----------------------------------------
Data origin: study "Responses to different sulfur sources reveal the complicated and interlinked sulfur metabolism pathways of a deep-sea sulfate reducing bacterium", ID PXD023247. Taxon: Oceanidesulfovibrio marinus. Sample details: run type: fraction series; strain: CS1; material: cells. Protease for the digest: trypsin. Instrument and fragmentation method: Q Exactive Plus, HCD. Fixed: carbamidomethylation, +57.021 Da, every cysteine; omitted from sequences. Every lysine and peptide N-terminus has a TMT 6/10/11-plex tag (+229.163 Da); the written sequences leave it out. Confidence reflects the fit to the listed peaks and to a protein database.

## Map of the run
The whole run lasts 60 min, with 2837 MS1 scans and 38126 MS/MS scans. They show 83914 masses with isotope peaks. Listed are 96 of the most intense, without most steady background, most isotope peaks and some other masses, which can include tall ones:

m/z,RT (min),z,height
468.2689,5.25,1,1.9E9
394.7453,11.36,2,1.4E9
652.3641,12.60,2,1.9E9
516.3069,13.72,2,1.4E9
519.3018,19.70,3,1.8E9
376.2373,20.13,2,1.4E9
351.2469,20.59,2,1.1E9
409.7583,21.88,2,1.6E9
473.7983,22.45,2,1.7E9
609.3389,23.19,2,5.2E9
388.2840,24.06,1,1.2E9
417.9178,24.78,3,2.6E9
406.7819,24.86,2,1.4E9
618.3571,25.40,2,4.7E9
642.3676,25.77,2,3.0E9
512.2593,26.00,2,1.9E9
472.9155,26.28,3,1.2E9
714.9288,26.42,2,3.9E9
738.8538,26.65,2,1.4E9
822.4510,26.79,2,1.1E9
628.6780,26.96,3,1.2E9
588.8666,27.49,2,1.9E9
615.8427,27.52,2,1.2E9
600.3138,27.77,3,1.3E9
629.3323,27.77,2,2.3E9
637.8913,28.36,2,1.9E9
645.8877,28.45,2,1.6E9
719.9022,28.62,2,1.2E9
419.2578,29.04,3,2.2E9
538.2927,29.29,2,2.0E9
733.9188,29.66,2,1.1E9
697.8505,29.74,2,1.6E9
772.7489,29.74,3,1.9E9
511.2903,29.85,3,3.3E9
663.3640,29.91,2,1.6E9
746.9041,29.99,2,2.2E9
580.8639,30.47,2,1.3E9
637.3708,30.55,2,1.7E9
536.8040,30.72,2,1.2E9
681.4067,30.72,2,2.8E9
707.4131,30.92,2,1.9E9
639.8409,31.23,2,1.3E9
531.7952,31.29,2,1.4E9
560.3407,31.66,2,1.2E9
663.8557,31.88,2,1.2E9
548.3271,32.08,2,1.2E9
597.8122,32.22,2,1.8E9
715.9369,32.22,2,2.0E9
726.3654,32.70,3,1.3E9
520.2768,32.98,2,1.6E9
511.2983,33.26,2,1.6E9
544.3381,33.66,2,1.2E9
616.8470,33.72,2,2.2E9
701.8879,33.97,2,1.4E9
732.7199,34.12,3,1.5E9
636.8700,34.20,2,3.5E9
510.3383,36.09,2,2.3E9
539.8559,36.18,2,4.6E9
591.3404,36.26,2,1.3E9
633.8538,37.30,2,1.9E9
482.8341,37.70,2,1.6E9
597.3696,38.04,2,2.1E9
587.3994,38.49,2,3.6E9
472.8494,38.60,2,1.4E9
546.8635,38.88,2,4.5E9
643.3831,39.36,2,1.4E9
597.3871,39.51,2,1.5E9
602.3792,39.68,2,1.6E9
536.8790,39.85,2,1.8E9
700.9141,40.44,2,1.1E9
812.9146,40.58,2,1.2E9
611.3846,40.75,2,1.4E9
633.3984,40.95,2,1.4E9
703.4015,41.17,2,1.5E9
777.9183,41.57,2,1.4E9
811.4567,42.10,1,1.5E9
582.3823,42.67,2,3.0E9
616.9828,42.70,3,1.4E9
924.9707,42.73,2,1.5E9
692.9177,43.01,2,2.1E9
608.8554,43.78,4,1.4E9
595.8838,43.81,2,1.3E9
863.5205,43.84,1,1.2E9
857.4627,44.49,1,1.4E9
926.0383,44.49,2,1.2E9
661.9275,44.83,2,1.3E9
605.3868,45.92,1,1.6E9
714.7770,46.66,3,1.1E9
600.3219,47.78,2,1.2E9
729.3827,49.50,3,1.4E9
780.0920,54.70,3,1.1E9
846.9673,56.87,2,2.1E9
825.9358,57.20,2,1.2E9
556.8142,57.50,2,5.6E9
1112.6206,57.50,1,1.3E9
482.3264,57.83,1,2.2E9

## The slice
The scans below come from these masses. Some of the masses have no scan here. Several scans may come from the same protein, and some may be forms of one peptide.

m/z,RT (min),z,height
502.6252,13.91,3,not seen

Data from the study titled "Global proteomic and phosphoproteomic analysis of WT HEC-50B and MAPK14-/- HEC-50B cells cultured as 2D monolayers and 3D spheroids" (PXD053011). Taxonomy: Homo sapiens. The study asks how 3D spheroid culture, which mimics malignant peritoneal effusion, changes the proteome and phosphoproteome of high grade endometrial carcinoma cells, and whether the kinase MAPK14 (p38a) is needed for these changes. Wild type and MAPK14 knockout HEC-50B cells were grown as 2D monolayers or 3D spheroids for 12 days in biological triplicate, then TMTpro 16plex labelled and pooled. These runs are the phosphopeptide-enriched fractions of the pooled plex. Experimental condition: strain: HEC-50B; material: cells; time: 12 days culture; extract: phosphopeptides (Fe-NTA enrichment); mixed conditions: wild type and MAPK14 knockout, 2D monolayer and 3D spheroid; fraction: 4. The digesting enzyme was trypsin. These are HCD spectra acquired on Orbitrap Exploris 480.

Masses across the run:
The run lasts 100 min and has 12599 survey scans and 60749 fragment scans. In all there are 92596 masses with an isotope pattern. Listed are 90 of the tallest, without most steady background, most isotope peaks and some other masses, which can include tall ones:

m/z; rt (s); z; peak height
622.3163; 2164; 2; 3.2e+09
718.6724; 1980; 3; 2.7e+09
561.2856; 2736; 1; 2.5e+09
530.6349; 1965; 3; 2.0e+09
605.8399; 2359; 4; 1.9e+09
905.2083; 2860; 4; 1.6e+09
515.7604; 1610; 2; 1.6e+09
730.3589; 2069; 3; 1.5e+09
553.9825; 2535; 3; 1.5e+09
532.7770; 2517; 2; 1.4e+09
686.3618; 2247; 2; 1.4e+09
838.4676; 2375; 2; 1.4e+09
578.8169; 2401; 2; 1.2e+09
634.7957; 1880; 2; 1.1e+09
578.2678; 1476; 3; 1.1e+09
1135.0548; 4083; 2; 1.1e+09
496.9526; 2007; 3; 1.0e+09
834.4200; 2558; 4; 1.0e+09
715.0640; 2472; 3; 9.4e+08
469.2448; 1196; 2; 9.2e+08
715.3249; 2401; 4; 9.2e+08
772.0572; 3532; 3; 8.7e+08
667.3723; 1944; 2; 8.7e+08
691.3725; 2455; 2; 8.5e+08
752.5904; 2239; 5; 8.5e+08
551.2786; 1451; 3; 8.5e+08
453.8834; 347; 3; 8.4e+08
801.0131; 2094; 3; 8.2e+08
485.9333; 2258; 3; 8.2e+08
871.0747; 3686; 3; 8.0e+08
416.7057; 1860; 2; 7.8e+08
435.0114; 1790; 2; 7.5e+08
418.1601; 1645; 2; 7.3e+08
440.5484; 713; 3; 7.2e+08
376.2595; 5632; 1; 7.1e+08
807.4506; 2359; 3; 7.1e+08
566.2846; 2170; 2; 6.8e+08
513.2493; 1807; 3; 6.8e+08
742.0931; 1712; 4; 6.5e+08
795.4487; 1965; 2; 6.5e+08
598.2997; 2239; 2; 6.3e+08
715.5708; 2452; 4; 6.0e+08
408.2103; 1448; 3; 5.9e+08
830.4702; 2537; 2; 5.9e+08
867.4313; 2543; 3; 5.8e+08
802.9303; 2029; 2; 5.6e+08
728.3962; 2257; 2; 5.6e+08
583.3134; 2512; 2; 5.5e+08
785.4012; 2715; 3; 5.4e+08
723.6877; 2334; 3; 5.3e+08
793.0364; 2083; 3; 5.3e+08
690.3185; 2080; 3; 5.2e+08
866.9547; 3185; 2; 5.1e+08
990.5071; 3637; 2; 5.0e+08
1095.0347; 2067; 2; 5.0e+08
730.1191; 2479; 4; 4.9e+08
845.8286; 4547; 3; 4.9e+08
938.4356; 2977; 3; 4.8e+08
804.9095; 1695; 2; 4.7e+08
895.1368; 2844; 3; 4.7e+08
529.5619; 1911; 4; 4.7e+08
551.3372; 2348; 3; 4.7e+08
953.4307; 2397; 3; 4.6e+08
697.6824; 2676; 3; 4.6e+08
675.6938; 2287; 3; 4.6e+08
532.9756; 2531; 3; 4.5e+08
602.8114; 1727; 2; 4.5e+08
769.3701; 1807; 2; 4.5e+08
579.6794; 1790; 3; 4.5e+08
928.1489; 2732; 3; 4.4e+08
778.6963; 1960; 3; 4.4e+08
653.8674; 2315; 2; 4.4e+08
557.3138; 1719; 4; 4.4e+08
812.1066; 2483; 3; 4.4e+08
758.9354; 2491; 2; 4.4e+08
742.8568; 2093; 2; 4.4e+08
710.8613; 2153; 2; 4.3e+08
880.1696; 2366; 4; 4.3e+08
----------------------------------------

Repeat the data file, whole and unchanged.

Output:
Data origin: study "Responses to different sulfur sources reveal the complicated and interlinked sulfur metabolism pathways of a deep-sea sulfate reducing bacterium", ID PXD023247. Taxon: Oceanidesulfovibrio marinus. Sample details: run type: fraction series; strain: CS1; material: cells. Protease for the digest: trypsin. Instrument and fragmentation method: Q Exactive Plus, HCD. Fixed: carbamidomethylation, +57.021 Da, every cysteine; omitted from sequences. Every lysine and peptide N-terminus has a TMT 6/10/11-plex tag (+229.163 Da); the written sequences leave it out. Confidence reflects the fit to the listed peaks and to a protein database.

## Map of the run
The whole run lasts 60 min, with 2837 MS1 scans and 38126 MS/MS scans. They show 83914 masses with isotope peaks. Listed are 96 of the most intense, without most steady background, most isotope peaks and some other masses, which can include tall ones:

m/z,RT (min),z,height
468.2689,5.25,1,1.9E9
394.7453,11.36,2,1.4E9
652.3641,12.60,2,1.9E9
516.3069,13.72,2,1.4E9
519.3018,19.70,3,1.8E9
376.2373,20.13,2,1.4E9
351.2469,20.59,2,1.1E9
409.7583,21.88,2,1.6E9
473.7983,22.45,2,1.7E9
609.3389,23.19,2,5.2E9
388.2840,24.06,1,1.2E9
417.9178,24.78,3,2.6E9
406.7819,24.86,2,1.4E9
618.3571,25.40,2,4.7E9
642.3676,25.77,2,3.0E9
512.2593,26.00,2,1.9E9
472.9155,26.28,3,1.2E9
714.9288,26.42,2,3.9E9
738.8538,26.65,2,1.4E9
822.4510,26.79,2,1.1E9
628.6780,26.96,3,1.2E9
588.8666,27.49,2,1.9E9
615.8427,27.52,2,1.2E9
600.3138,27.77,3,1.3E9
629.3323,27.77,2,2.3E9
637.8913,28.36,2,1.9E9
645.8877,28.45,2,1.6E9
719.9022,28.62,2,1.2E9
419.2578,29.04,3,2.2E9
538.2927,29.29,2,2.0E9
733.9188,29.66,2,1.1E9
697.8505,29.74,2,1.6E9
772.7489,29.74,3,1.9E9
511.2903,29.85,3,3.3E9
663.3640,29.91,2,1.6E9
746.9041,29.99,2,2.2E9
580.8639,30.47,2,1.3E9
637.3708,30.55,2,1.7E9
536.8040,30.72,2,1.2E9
681.4067,30.72,2,2.8E9
707.4131,30.92,2,1.9E9
639.8409,31.23,2,1.3E9
531.7952,31.29,2,1.4E9
560.3407,31.66,2,1.2E9
663.8557,31.88,2,1.2E9
548.3271,32.08,2,1.2E9
597.8122,32.22,2,1.8E9
715.9369,32.22,2,2.0E9
726.3654,32.70,3,1.3E9
520.2768,32.98,2,1.6E9
511.2983,33.26,2,1.6E9
544.3381,33.66,2,1.2E9
616.8470,33.72,2,2.2E9
701.8879,33.97,2,1.4E9
732.7199,34.12,3,1.5E9
636.8700,34.20,2,3.5E9
510.3383,36.09,2,2.3E9
539.8559,36.18,2,4.6E9
591.3404,36.26,2,1.3E9
633.8538,37.30,2,1.9E9
482.8341,37.70,2,1.6E9
597.3696,38.04,2,2.1E9
587.3994,38.49,2,3.6E9
472.8494,38.60,2,1.4E9
546.8635,38.88,2,4.5E9
643.3831,39.36,2,1.4E9
597.3871,39.51,2,1.5E9
602.3792,39.68,2,1.6E9
536.8790,39.85,2,1.8E9
700.9141,40.44,2,1.1E9
812.9146,40.58,2,1.2E9
611.3846,40.75,2,1.4E9
633.3984,40.95,2,1.4E9
703.4015,41.17,2,1.5E9
777.9183,41.57,2,1.4E9
811.4567,42.10,1,1.5E9
582.3823,42.67,2,3.0E9
616.9828,42.70,3,1.4E9
924.9707,42.73,2,1.5E9
692.9177,43.01,2,2.1E9
608.8554,43.78,4,1.4E9
595.8838,43.81,2,1.3E9
863.5205,43.84,1,1.2E9
857.4627,44.49,1,1.4E9
926.0383,44.49,2,1.2E9
661.9275,44.83,2,1.3E9
605.3868,45.92,1,1.6E9
714.7770,46.66,3,1.1E9
600.3219,47.78,2,1.2E9
729.3827,49.50,3,1.4E9
780.0920,54.70,3,1.1E9
846.9673,56.87,2,2.1E9
825.9358,57.20,2,1.2E9
556.8142,57.50,2,5.6E9
1112.6206,57.50,1,1.3E9
482.3264,57.83,1,2.2E9

## The slice
The scans below come from these masses. Some of the masses have no scan here. Several scans may come from the same protein, and some may be forms of one peptide.

m/z,RT (min),z,height
502.6252,13.91,3,not seen

Data from the study titled "Global proteomic and phosphoproteomic analysis of WT HEC-50B and MAPK14-/- HEC-50B cells cultured as 2D monolayers and 3D spheroids" (PXD053011). Taxonomy: Homo sapiens. The study asks how 3D spheroid culture, which mimics malignant peritoneal effusion, changes the proteome and phosphoproteome of high grade endometrial carcinoma cells, and whether the kinase MAPK14 (p38a) is needed for these changes. Wild type and MAPK14 knockout HEC-50B cells were grown as 2D monolayers or 3D spheroids for 12 days in biological triplicate, then TMTpro 16plex labelled and pooled. These runs are the phosphopeptide-enriched fractions of the pooled plex. Experimental condition: strain: HEC-50B; material: cells; time: 12 days culture; extract: phosphopeptides (Fe-NTA enrichment); mixed conditions: wild type and MAPK14 knockout, 2D monolayer and 3D spheroid; fraction: 4. The digesting enzyme was trypsin. These are HCD spectra acquired on Orbitrap Exploris 480.

Masses across the run:
The run lasts 100 min and has 12599 survey scans and 60749 fragment scans. In all there are 92596 masses with an isotope pattern. Listed are 90 of the tallest, without most steady background, most isotope peaks and some other masses, which can include tall ones:

m/z; rt (s); z; peak height
622.3163; 2164; 2; 3.2e+09
718.6724; 1980; 3; 2.7e+09
561.2856; 2736; 1; 2.5e+09
530.6349; 1965; 3; 2.0e+09
605.8399; 2359; 4; 1.9e+09
905.2083; 2860; 4; 1.6e+09
515.7604; 1610; 2; 1.6e+09
730.3589; 2069; 3; 1.5e+09
553.9825; 2535; 3; 1.5e+09
532.7770; 2517; 2; 1.4e+09
686.3618; 2247; 2; 1.4e+09
838.4676; 2375; 2; 1.4e+09
578.8169; 2401; 2; 1.2e+09
634.7957; 1880; 2; 1.1e+09
578.2678; 1476; 3; 1.1e+09
1135.0548; 4083; 2; 1.1e+09
496.9526; 2007; 3; 1.0e+09
834.4200; 2558; 4; 1.0e+09
715.0640; 2472; 3; 9.4e+08
469.2448; 1196; 2; 9.2e+08
715.3249; 2401; 4; 9.2e+08
772.0572; 3532; 3; 8.7e+08
667.3723; 1944; 2; 8.7e+08
691.3725; 2455; 2; 8.5e+08
752.5904; 2239; 5; 8.5e+08
551.2786; 1451; 3; 8.5e+08
453.8834; 347; 3; 8.4e+08
801.0131; 2094; 3; 8.2e+08
485.9333; 2258; 3; 8.2e+08
871.0747; 3686; 3; 8.0e+08
416.7057; 1860; 2; 7.8e+08
435.0114; 1790; 2; 7.5e+08
418.1601; 1645; 2; 7.3e+08
440.5484; 713; 3; 7.2e+08
376.2595; 5632; 1; 7.1e+08
807.4506; 2359; 3; 7.1e+08
566.2846; 2170; 2; 6.8e+08
513.2493; 1807; 3; 6.8e+08
742.0931; 1712; 4; 6.5e+08
795.4487; 1965; 2; 6.5e+08
598.2997; 2239; 2; 6.3e+08
715.5708; 2452; 4; 6.0e+08
408.2103; 1448; 3; 5.9e+08
830.4702; 2537; 2; 5.9e+08
867.4313; 2543; 3; 5.8e+08
802.9303; 2029; 2; 5.6e+08
728.3962; 2257; 2; 5.6e+08
583.3134; 2512; 2; 5.5e+08
785.4012; 2715; 3; 5.4e+08
723.6877; 2334; 3; 5.3e+08
793.0364; 2083; 3; 5.3e+08
690.3185; 2080; 3; 5.2e+08
866.9547; 3185; 2; 5.1e+08
990.5071; 3637; 2; 5.0e+08
1095.0347; 2067; 2; 5.0e+08
730.1191; 2479; 4; 4.9e+08
845.8286; 4547; 3; 4.9e+08
938.4356; 2977; 3; 4.8e+08
804.9095; 1695; 2; 4.7e+08
895.1368; 2844; 3; 4.7e+08
529.5619; 1911; 4; 4.7e+08
551.3372; 2348; 3; 4.7e+08
953.4307; 2397; 3; 4.6e+08
697.6824; 2676; 3; 4.6e+08
675.6938; 2287; 3; 4.6e+08
532.9756; 2531; 3; 4.5e+08
602.8114; 1727; 2; 4.5e+08
769.3701; 1807; 2; 4.5e+08
579.6794; 1790; 3; 4.5e+08
928.1489; 2732; 3; 4.4e+08
778.6963; 1960; 3; 4.4e+08
653.8674; 2315; 2; 4.4e+08
557.3138; 1719; 4; 4.4e+08
812.1066; 2483; 3; 4.4e+08
758.9354; 2491; 2; 4.4e+08
742.8568; 2093; 2; 4.4e+08
710.8613; 2153; 2; 4.3e+08
880.1696; 2366; 4; 4.3e+08